v. 29

Time book. Fair Place (1915:May-1916:Mar.).

v. 30

Time book. Laynaud Place (1920:Jan.-June).

Subseries 4. Account books, 1884-1948.

Account books are comprised of ledgers and small notebooks pertaining to the operation of several plantations managed by Edward Butler. Entries record plantation income and expenditures, tenants’ accounts, payroll, cotton allotments, crop production, and the sale of crops and livestock. Entries for cattle record breed, age, and sex of each animal.

Note: Account books are organized by volume number; dates within some the volumes are not sequential.

v. 31

Account book. Accounts for cattle (1900-1904), timber (1900-1901), wages (1901-1902).

v. 32

Account book. Crop accounts, inventories of household items (1908, 1911-1912).

v. 33

Account book. Cattle, crops (1918-1919, Dec. 1941).

v. 34

Account book. Charitable contribution (1927-1936), livestock (1943).

v. 35

Account book. Tenants’ accounts, livestock (1931-1934).

v. 36

Account book. Livestock log. (1934-1940).

v. 37

Account book. Cattle notebook (1935).

v. 38

Account book. Notebook recording cattle sales (1940-1941).

v.39

Account book. Plantation notebook on planting, crop production, cattle, cotton allotments, timber at “The Cottage,” Clover Hill, Belmont (1943-1948).

v. 40

Account book. “The Cottage” expense, wages paid, tenants’ accounts, includes tenant agreement (1945-1948).

v. 41

Account book. Tenants’ accounts notebook (ca. 1916-1917).

v. 42

Account book. Cattle notebook (1921).

v. 43

Account book. Tenants’ accounts with to Sallie M. Ventress (1928).

v. 44

Account book. Memorandum notebook listing payments made to individuals, possibly workers (1930).

v. 45

Account book. Memorandum notebook listing payments made to individuals, possibly workers (1931-1934).

v. 46

Account book. Cattle notebook (1936).

v. 47

Account book. Cattle notebook (1940).

v. 48

Account book. Cattle notebook (1940).

v. 49

Account book. Crop notebook (1942).

v. 50

Account book. Tenants’ accounts notebook (1946-1947).

v. 51

Account book. Bankbook showing debts, credits and balances, Whitney National Bank (1938-1940).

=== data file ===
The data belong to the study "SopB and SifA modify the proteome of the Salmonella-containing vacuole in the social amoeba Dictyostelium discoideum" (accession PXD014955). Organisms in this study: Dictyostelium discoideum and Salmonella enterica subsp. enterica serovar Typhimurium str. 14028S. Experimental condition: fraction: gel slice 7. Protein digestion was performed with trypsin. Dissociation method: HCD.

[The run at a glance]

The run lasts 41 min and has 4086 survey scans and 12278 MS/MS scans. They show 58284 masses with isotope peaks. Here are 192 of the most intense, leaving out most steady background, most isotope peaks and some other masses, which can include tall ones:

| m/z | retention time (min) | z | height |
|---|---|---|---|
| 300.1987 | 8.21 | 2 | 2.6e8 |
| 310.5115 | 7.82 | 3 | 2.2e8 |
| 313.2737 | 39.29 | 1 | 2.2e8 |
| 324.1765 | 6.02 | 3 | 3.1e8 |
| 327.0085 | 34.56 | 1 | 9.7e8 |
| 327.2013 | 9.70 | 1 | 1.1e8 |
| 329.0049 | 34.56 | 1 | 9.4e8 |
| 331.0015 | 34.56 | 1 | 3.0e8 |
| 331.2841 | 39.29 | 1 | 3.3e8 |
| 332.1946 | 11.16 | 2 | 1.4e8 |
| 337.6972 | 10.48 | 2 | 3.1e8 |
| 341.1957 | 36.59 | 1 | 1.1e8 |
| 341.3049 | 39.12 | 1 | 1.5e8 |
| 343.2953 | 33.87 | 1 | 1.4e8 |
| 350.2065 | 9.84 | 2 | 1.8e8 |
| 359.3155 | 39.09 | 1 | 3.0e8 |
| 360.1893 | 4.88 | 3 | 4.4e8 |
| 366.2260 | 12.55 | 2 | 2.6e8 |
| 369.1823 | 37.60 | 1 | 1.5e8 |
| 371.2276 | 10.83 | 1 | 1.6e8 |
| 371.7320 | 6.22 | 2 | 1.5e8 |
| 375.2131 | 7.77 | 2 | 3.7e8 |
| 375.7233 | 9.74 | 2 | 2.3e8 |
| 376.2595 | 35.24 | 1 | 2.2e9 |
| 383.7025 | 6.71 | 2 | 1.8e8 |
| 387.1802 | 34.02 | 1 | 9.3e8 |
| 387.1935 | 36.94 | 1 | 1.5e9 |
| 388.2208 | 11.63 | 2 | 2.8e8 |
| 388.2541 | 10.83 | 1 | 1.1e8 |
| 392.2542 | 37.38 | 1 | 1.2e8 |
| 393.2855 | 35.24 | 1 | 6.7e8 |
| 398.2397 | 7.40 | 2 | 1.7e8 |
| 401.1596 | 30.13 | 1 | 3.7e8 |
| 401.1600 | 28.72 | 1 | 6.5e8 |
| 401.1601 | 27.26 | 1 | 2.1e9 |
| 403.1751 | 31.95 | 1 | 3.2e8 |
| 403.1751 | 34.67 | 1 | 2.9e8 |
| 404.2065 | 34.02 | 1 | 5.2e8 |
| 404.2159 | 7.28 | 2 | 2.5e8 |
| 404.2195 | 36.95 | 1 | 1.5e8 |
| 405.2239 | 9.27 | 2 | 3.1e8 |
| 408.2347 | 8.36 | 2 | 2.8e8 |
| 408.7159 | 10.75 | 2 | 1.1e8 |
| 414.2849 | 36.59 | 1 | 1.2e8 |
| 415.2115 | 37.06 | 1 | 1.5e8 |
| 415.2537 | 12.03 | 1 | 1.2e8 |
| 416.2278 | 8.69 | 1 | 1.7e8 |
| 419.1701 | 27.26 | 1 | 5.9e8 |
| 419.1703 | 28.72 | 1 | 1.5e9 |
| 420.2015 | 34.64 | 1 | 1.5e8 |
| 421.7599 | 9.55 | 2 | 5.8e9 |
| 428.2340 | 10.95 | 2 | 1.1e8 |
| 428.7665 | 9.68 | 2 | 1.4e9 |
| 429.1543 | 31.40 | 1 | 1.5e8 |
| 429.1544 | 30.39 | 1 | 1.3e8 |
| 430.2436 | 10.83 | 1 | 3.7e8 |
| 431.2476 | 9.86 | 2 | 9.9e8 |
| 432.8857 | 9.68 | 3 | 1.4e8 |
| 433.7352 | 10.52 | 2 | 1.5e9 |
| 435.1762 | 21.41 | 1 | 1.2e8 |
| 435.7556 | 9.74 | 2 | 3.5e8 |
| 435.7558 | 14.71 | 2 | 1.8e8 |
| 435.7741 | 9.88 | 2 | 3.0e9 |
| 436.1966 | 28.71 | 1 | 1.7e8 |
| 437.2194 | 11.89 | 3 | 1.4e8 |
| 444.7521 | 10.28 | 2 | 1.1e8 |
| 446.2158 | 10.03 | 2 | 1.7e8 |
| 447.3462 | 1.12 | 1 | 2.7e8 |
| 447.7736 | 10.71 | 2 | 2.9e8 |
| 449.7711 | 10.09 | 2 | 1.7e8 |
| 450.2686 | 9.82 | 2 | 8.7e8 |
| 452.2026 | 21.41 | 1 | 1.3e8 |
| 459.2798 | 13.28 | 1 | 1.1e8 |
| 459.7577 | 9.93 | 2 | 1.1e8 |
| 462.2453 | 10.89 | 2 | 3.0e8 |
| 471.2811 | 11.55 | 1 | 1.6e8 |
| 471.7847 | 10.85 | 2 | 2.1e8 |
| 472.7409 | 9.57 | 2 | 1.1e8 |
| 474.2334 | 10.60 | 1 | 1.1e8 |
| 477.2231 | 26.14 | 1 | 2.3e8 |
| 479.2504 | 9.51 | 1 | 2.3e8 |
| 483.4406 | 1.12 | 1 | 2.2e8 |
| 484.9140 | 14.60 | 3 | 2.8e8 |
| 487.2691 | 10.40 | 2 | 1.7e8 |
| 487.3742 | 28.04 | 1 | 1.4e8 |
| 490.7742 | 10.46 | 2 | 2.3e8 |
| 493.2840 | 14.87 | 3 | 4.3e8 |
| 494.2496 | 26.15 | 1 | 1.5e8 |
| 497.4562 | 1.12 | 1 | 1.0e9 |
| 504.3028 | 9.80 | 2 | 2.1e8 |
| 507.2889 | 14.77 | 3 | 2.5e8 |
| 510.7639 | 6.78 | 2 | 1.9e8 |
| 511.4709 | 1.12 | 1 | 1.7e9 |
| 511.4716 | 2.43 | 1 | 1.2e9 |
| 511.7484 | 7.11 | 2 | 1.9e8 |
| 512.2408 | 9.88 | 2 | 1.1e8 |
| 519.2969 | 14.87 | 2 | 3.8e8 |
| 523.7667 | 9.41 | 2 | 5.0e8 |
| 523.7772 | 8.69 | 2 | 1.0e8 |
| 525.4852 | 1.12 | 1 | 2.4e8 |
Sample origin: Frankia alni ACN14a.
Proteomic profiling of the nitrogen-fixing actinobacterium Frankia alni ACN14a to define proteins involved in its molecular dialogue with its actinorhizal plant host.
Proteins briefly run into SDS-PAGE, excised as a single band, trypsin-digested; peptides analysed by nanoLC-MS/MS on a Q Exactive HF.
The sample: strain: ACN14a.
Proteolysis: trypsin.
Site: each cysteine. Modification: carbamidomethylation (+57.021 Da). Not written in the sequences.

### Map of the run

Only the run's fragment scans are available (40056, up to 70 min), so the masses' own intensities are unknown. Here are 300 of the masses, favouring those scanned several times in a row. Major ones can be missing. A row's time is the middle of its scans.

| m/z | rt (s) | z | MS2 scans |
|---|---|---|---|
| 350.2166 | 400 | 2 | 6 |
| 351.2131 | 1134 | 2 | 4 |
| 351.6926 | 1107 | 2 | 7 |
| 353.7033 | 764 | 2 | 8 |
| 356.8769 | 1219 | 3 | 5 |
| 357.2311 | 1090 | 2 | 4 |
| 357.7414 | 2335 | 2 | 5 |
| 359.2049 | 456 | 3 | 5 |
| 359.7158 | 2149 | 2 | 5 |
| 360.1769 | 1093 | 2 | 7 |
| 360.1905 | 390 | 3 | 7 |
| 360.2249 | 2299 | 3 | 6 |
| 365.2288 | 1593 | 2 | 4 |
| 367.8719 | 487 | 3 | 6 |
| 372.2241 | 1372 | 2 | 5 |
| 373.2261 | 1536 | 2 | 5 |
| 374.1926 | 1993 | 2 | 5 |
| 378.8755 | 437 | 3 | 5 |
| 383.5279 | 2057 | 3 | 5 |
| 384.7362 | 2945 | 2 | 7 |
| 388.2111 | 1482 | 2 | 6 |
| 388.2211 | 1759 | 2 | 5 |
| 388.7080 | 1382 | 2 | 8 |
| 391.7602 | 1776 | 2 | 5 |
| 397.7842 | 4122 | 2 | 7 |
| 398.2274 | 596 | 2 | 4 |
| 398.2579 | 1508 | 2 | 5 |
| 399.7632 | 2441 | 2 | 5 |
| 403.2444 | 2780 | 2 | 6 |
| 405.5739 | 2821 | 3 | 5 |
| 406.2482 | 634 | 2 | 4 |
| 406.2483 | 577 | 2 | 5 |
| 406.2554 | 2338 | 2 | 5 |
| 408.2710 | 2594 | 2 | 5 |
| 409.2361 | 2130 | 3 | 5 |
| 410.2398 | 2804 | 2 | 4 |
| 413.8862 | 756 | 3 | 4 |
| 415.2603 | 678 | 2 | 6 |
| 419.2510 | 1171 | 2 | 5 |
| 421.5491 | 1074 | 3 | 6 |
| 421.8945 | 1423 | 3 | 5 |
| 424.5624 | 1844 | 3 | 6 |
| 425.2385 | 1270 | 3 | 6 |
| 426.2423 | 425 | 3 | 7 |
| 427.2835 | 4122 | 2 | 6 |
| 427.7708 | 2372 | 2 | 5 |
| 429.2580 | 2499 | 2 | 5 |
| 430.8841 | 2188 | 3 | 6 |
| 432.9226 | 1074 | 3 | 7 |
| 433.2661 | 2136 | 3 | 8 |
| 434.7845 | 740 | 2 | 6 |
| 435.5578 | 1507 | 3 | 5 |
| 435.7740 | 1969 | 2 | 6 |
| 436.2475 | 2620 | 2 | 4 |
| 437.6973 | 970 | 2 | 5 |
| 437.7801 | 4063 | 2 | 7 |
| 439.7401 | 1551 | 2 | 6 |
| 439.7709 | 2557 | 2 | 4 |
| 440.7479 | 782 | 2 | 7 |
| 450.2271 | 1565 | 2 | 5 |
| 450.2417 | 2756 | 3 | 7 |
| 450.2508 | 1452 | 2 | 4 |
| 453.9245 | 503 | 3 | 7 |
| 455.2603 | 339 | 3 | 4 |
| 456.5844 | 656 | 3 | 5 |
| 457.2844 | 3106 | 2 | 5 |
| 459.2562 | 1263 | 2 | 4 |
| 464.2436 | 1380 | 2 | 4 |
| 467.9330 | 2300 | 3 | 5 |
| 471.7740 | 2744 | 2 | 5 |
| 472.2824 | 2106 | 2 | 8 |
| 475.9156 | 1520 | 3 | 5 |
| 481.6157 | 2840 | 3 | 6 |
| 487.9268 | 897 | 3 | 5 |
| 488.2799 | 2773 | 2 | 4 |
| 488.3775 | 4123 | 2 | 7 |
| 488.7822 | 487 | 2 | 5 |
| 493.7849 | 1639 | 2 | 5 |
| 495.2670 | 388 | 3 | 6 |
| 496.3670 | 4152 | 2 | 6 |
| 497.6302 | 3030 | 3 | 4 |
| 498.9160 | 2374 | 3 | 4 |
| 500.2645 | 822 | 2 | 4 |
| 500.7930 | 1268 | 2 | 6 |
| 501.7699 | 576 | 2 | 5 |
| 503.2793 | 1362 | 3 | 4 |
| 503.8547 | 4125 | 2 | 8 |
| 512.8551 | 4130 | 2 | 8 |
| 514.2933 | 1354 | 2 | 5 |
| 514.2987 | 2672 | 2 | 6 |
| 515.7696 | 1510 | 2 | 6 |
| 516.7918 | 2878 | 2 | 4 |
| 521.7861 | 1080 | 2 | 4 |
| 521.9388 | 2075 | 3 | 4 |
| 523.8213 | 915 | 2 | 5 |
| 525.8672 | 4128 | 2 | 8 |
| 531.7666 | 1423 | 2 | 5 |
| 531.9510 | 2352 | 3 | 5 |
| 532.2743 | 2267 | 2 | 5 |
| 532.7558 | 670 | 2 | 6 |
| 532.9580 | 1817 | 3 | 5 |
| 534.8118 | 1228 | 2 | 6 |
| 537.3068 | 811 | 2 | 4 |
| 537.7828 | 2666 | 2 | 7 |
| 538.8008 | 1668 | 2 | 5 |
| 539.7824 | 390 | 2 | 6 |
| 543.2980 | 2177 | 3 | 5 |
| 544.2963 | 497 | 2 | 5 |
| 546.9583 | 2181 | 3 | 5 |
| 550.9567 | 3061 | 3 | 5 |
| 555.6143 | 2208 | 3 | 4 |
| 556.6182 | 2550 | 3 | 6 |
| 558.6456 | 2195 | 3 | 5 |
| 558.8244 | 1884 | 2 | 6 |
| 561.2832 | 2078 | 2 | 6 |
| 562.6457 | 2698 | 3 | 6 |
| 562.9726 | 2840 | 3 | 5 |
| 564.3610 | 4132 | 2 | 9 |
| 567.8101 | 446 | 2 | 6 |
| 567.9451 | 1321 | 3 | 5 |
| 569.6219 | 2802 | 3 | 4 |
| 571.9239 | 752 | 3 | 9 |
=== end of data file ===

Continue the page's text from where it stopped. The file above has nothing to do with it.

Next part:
v. 52

Account book. Bills payable (1902-1903).

v. 53

Account book. List of assets, income, and expenditures for Hill Croft and Fancy Point (1926-1934).

v. 54

Account book. Income and expenditures (1937-1944).

v. 55

Account book no. A. Expense accounts, tenants’ accounts, crop production (1884-1910).

v. 56

Account book no. 2. Expense accounts, tenants’ accounts, cattle, wages, forage crops, timber (1900-1905).

v. 57

Account book no. 2. Accounts for wages, tenants, crops, insurance, Butler Greenwood Plantation expenditures (1931, 1934-1948); house inventory (1934).

v. 58

Account book no. 2. Cattle account book for Butler Greenwood Plantation (1934-1941).

v. 59

Account book no. 3. Accounts for wages, general expenses, livestock, crops, goods bought and sold, provisions, meat, meal, cotton, peanuts (1904-1919).

v. 60

Account book no. 4. Accounts for tenants, livestock, Clover Hill Plantation expenditures, grain crops, tools, improvements (1906-1908).

v. 61

Account book no. 5. Fair Place Plantation accounts for tenants, grain crops, cotton, tools, improvements (1909-1914).

V. 62

Account book no. 6. Accounts for Fair Place and Laynaud Place plantations, wages, livestock (1914-1918).

v. 63

Account book no. 7. Accounts for tenants, Alandale Plantation expenditures, Clover Hill Plantation and “The Cottage” tenants (1911-1912, 1915-1934, 1939, 1943-1946).

v. 64

Account book no. 7b. Accounts for tenants, timber production, expenses for Alandale, Phillips Place, and Birchwood plantations (1911-1932).

v. 65

Account book no. 8. Cattle accounts Flower Place Plantation, Fair Place, “The Cottage” plantations, tenants’ accounts, assets, and expenditures (1901-1922, 1929-1939).

v. 66

Account book no. 10. Accounts for tenants, automotive maintenance, gravel contract (1926-1930, 1932-1934, 1936-1938).

v. 67

Account book no. 12. Cattle accounts for Fair Place, “The Cottage”, and Flower Place plantations (1892-1921, 1937-1938, 1943-1944).

v. 68

Account book no. 12. Accounts for automotive maintenance, wages, “The Cottage” expenditures (1944-1948).

v. 69

Account book. Accounts for tenants at Clover Hill, West Place, Fair Place (1902-1929), school expenses for Edward L. and Harriet M. Butler (1915-1917).

v. 70

Account book. Entries record daily weather conditions, fieldwork, livestock, crop production, wages, workers’ accounts (1903-1906).

Series III. Printed items, 1836, 1852-1950, undated (bulk 1932-1945).

Printed items consist of pamphlets, booklets, advertisements, invitations, newspapers and photocopies of newspaper clippings. Material pertains to agricultural practices, banking, migratory birds and wildlife, social functions, and current events. Printed items also contain material distributed by government agencies offering informational material on loans, agricultural programs, and production recommendations. Earliest material contains a burial announcement for George Mathews (Nov. 14, 1836), the Statement of Sugar Made in Louisiana in 1851-52 (1852), the Journal of the Proceedings of the Convention of the Protestant Episcopal Church … in the City of New Orleans (1856), and sheet music for Review March and Quick Step (1857). Herzog’s Cotton Man’s Hand-book (1886) and Buist’s Almanac and Garden Manual (1889) are also present. Later publications include Neches River, Tex…Letter from the Secretary of War … survey of Neches River and Tributaries, Texas 1939) and Report to the President on the Economic Conditions of the South (1938).